Harvard Law Professor Sparks Outrage With 'Camps' Comment on Ad for Summit on Principled Conservatism

Harvard Law professor Adrian Vermuele drew criticism Thursday for a tweet that apparently compared participants in a meeting for conservatives who do not support President Donald Trump to people who were sent to concentration camps.

Included in Vermuele's tweet was an advertisement for the February 29 Summit on Principled Conservatism which presented photos of some of the scheduled speakers for the event, including commentator Bill Kristol, political strategist Sarah Longwell and columnist Sarah Quinlan.

"The very first group for the camps," Vermuele tweeted.

The perceived comparison between the group of conservatives and those who were sent to Nazi concentration camps during World War II raised the ire of some Twitter users, while some wondered if Vermuele's intention was humorous.

"Outrageous!" tweeted patient advocate Peter Morley. "I'm a 3rd Generation Holocaust Survivor. @Harvard @Harvard_Law PLEASE ADDRESS THIS AT ONCE!"

"Hey, populist-right friends, this okay with you?" tweeted Damon Linker, a columnist for The Week. "All in good fun? Is this what 'anti-liberalism' means to you, too? Your friend here sure sounds like a fascist. If he's not, who is?"

"Testing out new material before he goes on the road," tweeted author Tom Nichols.

Vermuele himself tweeted a response to the uproar, noting his original tweet's "ambiguity."

"Dull and humorless or perfectly deadpan? It's the ambiguity that makes it art!"

Newsweek reached out to Harvard Law for comment but did not receive a response in time for publication.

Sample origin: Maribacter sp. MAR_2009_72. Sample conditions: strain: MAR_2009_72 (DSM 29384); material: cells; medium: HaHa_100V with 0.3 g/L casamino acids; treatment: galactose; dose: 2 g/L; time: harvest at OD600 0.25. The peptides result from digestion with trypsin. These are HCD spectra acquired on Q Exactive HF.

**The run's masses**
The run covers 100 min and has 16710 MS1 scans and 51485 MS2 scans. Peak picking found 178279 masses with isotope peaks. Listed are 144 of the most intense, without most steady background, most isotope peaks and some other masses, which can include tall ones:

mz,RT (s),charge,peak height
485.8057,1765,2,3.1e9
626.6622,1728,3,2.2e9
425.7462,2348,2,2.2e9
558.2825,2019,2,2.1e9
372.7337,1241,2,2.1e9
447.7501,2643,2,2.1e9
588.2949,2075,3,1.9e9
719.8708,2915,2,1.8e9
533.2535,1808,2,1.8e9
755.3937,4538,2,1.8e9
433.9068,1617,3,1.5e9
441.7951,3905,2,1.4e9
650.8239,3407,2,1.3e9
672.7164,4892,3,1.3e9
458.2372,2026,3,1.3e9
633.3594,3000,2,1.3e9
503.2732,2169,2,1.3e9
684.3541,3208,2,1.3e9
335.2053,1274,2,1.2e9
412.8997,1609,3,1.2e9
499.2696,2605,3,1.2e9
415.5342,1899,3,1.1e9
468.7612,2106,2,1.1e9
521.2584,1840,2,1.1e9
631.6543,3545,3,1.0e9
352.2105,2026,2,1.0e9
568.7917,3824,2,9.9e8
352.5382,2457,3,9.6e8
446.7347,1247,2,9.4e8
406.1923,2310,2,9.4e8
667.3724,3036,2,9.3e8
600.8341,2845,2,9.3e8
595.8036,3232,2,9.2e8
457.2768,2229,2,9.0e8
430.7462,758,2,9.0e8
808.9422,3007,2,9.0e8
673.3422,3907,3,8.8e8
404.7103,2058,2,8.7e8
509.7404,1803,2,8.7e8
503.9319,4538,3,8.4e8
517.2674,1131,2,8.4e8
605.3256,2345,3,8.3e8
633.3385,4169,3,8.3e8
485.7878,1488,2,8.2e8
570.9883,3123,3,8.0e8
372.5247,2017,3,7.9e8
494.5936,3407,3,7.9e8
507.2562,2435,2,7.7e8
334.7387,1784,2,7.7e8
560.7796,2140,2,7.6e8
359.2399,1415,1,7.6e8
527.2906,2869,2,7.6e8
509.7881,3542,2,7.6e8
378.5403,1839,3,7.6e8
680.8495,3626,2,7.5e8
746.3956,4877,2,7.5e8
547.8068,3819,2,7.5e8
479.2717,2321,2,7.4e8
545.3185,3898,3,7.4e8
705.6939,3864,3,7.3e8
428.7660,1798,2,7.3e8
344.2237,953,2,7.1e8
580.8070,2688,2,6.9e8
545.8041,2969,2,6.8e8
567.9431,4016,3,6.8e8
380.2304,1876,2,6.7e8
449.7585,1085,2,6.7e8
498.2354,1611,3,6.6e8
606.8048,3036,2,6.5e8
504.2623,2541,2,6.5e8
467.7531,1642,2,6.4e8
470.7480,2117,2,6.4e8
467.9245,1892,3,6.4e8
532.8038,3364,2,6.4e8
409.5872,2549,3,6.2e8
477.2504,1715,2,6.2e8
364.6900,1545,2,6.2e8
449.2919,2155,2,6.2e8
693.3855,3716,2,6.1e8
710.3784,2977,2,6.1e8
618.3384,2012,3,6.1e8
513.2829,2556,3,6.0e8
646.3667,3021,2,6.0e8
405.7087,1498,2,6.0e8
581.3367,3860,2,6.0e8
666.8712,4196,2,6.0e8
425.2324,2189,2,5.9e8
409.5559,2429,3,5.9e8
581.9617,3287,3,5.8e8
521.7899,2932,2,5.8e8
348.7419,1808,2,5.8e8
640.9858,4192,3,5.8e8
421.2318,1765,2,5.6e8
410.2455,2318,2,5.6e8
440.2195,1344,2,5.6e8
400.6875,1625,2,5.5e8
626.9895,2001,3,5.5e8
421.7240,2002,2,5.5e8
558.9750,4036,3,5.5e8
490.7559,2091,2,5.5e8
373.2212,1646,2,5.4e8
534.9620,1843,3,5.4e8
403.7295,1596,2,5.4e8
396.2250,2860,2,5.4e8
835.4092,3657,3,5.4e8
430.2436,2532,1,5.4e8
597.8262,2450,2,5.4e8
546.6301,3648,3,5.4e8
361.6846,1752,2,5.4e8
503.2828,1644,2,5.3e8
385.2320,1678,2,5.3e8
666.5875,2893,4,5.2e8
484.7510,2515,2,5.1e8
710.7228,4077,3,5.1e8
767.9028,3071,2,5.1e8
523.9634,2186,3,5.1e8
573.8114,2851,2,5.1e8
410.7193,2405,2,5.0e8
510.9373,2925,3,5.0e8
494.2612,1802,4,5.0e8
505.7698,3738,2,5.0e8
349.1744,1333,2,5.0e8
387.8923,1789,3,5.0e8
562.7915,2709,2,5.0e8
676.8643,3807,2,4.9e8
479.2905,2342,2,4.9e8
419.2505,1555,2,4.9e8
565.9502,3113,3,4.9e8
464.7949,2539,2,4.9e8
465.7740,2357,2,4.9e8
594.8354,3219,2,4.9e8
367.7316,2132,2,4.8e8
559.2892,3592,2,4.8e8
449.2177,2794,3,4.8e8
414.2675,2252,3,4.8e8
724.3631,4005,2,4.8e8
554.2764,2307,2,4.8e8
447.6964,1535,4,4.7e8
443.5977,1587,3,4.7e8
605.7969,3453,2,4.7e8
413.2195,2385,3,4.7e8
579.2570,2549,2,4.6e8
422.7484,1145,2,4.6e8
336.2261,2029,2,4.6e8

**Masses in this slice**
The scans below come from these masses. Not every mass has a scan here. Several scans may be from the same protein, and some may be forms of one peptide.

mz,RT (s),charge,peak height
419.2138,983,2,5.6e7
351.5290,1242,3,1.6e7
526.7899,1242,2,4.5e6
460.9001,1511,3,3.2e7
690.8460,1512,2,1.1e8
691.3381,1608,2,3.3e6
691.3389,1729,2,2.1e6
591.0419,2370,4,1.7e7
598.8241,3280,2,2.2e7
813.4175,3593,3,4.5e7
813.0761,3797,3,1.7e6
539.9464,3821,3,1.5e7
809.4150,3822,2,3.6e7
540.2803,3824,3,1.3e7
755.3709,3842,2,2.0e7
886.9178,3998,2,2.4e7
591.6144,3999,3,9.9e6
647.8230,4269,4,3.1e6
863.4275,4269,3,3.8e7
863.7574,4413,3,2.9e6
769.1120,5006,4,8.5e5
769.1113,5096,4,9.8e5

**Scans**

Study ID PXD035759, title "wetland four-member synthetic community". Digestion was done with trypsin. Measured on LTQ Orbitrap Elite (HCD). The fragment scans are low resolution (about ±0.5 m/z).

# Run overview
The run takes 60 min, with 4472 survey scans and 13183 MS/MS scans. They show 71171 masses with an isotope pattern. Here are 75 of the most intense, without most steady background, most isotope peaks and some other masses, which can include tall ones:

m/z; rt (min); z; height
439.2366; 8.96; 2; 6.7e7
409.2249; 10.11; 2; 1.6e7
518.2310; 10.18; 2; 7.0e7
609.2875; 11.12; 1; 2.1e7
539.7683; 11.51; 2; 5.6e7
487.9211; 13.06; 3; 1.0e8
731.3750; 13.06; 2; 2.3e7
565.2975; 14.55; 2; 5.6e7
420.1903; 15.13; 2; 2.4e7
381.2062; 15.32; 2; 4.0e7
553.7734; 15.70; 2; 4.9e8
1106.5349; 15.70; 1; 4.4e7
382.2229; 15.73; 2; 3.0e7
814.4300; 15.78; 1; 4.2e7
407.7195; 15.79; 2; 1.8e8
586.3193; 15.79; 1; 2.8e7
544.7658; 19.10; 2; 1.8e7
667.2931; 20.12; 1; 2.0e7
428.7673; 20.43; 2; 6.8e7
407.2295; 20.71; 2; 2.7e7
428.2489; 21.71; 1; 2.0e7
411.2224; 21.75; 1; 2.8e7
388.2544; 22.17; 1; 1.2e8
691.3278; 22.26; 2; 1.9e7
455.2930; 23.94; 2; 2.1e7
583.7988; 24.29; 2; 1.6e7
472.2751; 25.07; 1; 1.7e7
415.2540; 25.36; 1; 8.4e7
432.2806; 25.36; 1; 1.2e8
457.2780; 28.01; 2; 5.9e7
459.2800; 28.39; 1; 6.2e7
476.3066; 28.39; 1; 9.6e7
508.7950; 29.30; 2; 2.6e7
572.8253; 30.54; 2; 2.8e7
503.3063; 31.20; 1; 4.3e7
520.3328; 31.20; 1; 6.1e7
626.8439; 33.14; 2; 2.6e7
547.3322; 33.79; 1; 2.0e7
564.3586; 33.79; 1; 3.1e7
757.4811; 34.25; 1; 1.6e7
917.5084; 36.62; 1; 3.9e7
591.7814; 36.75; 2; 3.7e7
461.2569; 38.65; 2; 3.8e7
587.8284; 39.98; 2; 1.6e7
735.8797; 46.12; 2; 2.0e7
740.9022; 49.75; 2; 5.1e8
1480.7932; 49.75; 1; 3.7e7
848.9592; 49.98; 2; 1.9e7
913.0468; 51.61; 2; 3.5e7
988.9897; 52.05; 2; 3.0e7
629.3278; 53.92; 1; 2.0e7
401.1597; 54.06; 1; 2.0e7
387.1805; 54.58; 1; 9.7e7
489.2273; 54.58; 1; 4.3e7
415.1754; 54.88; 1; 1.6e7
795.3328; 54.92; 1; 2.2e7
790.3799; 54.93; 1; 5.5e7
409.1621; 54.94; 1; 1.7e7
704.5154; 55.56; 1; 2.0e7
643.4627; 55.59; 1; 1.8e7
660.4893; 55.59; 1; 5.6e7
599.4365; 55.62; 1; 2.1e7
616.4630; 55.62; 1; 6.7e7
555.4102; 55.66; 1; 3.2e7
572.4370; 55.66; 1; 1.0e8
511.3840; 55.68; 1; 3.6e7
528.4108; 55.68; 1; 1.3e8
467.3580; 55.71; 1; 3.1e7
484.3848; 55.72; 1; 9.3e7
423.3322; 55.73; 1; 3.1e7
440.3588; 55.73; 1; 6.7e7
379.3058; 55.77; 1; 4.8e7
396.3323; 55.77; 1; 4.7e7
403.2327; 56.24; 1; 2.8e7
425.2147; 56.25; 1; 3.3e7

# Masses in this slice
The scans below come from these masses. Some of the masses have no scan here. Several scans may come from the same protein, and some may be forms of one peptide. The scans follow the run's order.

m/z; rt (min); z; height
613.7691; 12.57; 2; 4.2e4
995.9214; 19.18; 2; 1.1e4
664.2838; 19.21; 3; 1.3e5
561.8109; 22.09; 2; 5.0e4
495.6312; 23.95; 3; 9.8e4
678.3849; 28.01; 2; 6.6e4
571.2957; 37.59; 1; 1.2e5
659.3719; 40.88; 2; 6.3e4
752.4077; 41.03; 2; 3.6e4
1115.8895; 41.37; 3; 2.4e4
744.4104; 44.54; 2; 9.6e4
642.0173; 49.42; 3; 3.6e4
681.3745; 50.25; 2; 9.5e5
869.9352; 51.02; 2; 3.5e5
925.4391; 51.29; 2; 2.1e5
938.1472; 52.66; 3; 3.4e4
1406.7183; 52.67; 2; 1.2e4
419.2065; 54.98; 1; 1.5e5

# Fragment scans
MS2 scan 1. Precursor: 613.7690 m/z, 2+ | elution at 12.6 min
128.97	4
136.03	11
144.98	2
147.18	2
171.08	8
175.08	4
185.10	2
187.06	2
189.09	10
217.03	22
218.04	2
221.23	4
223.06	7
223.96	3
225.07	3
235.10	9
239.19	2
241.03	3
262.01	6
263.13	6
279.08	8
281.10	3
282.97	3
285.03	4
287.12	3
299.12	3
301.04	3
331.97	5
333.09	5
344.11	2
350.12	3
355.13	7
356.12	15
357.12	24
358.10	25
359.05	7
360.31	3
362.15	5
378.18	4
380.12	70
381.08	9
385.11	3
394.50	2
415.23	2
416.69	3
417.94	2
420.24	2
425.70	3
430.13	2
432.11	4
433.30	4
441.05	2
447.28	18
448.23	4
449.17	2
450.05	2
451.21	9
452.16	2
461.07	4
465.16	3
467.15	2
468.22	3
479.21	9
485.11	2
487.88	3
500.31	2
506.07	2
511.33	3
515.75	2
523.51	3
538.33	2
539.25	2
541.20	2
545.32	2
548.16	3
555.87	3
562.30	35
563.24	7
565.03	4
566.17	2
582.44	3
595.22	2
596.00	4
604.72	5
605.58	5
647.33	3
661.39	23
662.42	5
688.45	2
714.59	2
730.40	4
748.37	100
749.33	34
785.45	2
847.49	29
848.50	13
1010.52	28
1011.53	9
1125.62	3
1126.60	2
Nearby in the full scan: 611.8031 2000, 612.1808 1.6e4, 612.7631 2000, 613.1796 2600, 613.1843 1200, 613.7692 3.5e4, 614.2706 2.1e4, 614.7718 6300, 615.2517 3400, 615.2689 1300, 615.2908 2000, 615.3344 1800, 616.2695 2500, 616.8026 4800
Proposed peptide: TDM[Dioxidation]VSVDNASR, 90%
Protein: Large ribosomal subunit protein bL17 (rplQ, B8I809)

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A Harvard Law professor said that a group of principled conservatives would be "the very first group for the camps" Thursday, sparking controversy on Twitter. Getty

Principled conservatives have talked about their opposition to Trump's cult of personality. In a December op-ed piece published in The New York Times, conservative Trump critic George Conway and three other Republicans explained why they chose to break with Republicans who unequivocally support the president.

"National Republicans have done far worse than simply march along to Mr. Trump's beat," the article read. "Their defense of him is imbued with an ugliness, a meanness and a willingness to attack and slander those who have shed blood for our country, who have dedicated their lives and careers to its defense and its security, and whose job is to preserve the nation's status as a beacon of hope."

"Mr. Trump and his enablers have abandoned conservatism and longstanding Republican principles and replaced them with Trumpism, an empty faith led by a bogus prophet," the article continued.

Some Republicans who support Trump, however, agree with his interpretation of Article II of the Constitution which gives him practically absolute power.

"I have the right to do whatever I want as president," Trump said in 2019.

Trump also told reporters in February that he considered himself to be the highest-ranking law enforcement authority in the country.

"I'm allowed to be totally involved" in the U.S. justice system, Trump told reporters. "I'm actually, I guess, the chief law enforcement officer of the country. But I've chosen not to be involved."

Harvard Law Professor Sparks Outrage With 'Camps' Comment on Ad for Summit on Principled Conservatism | U.S.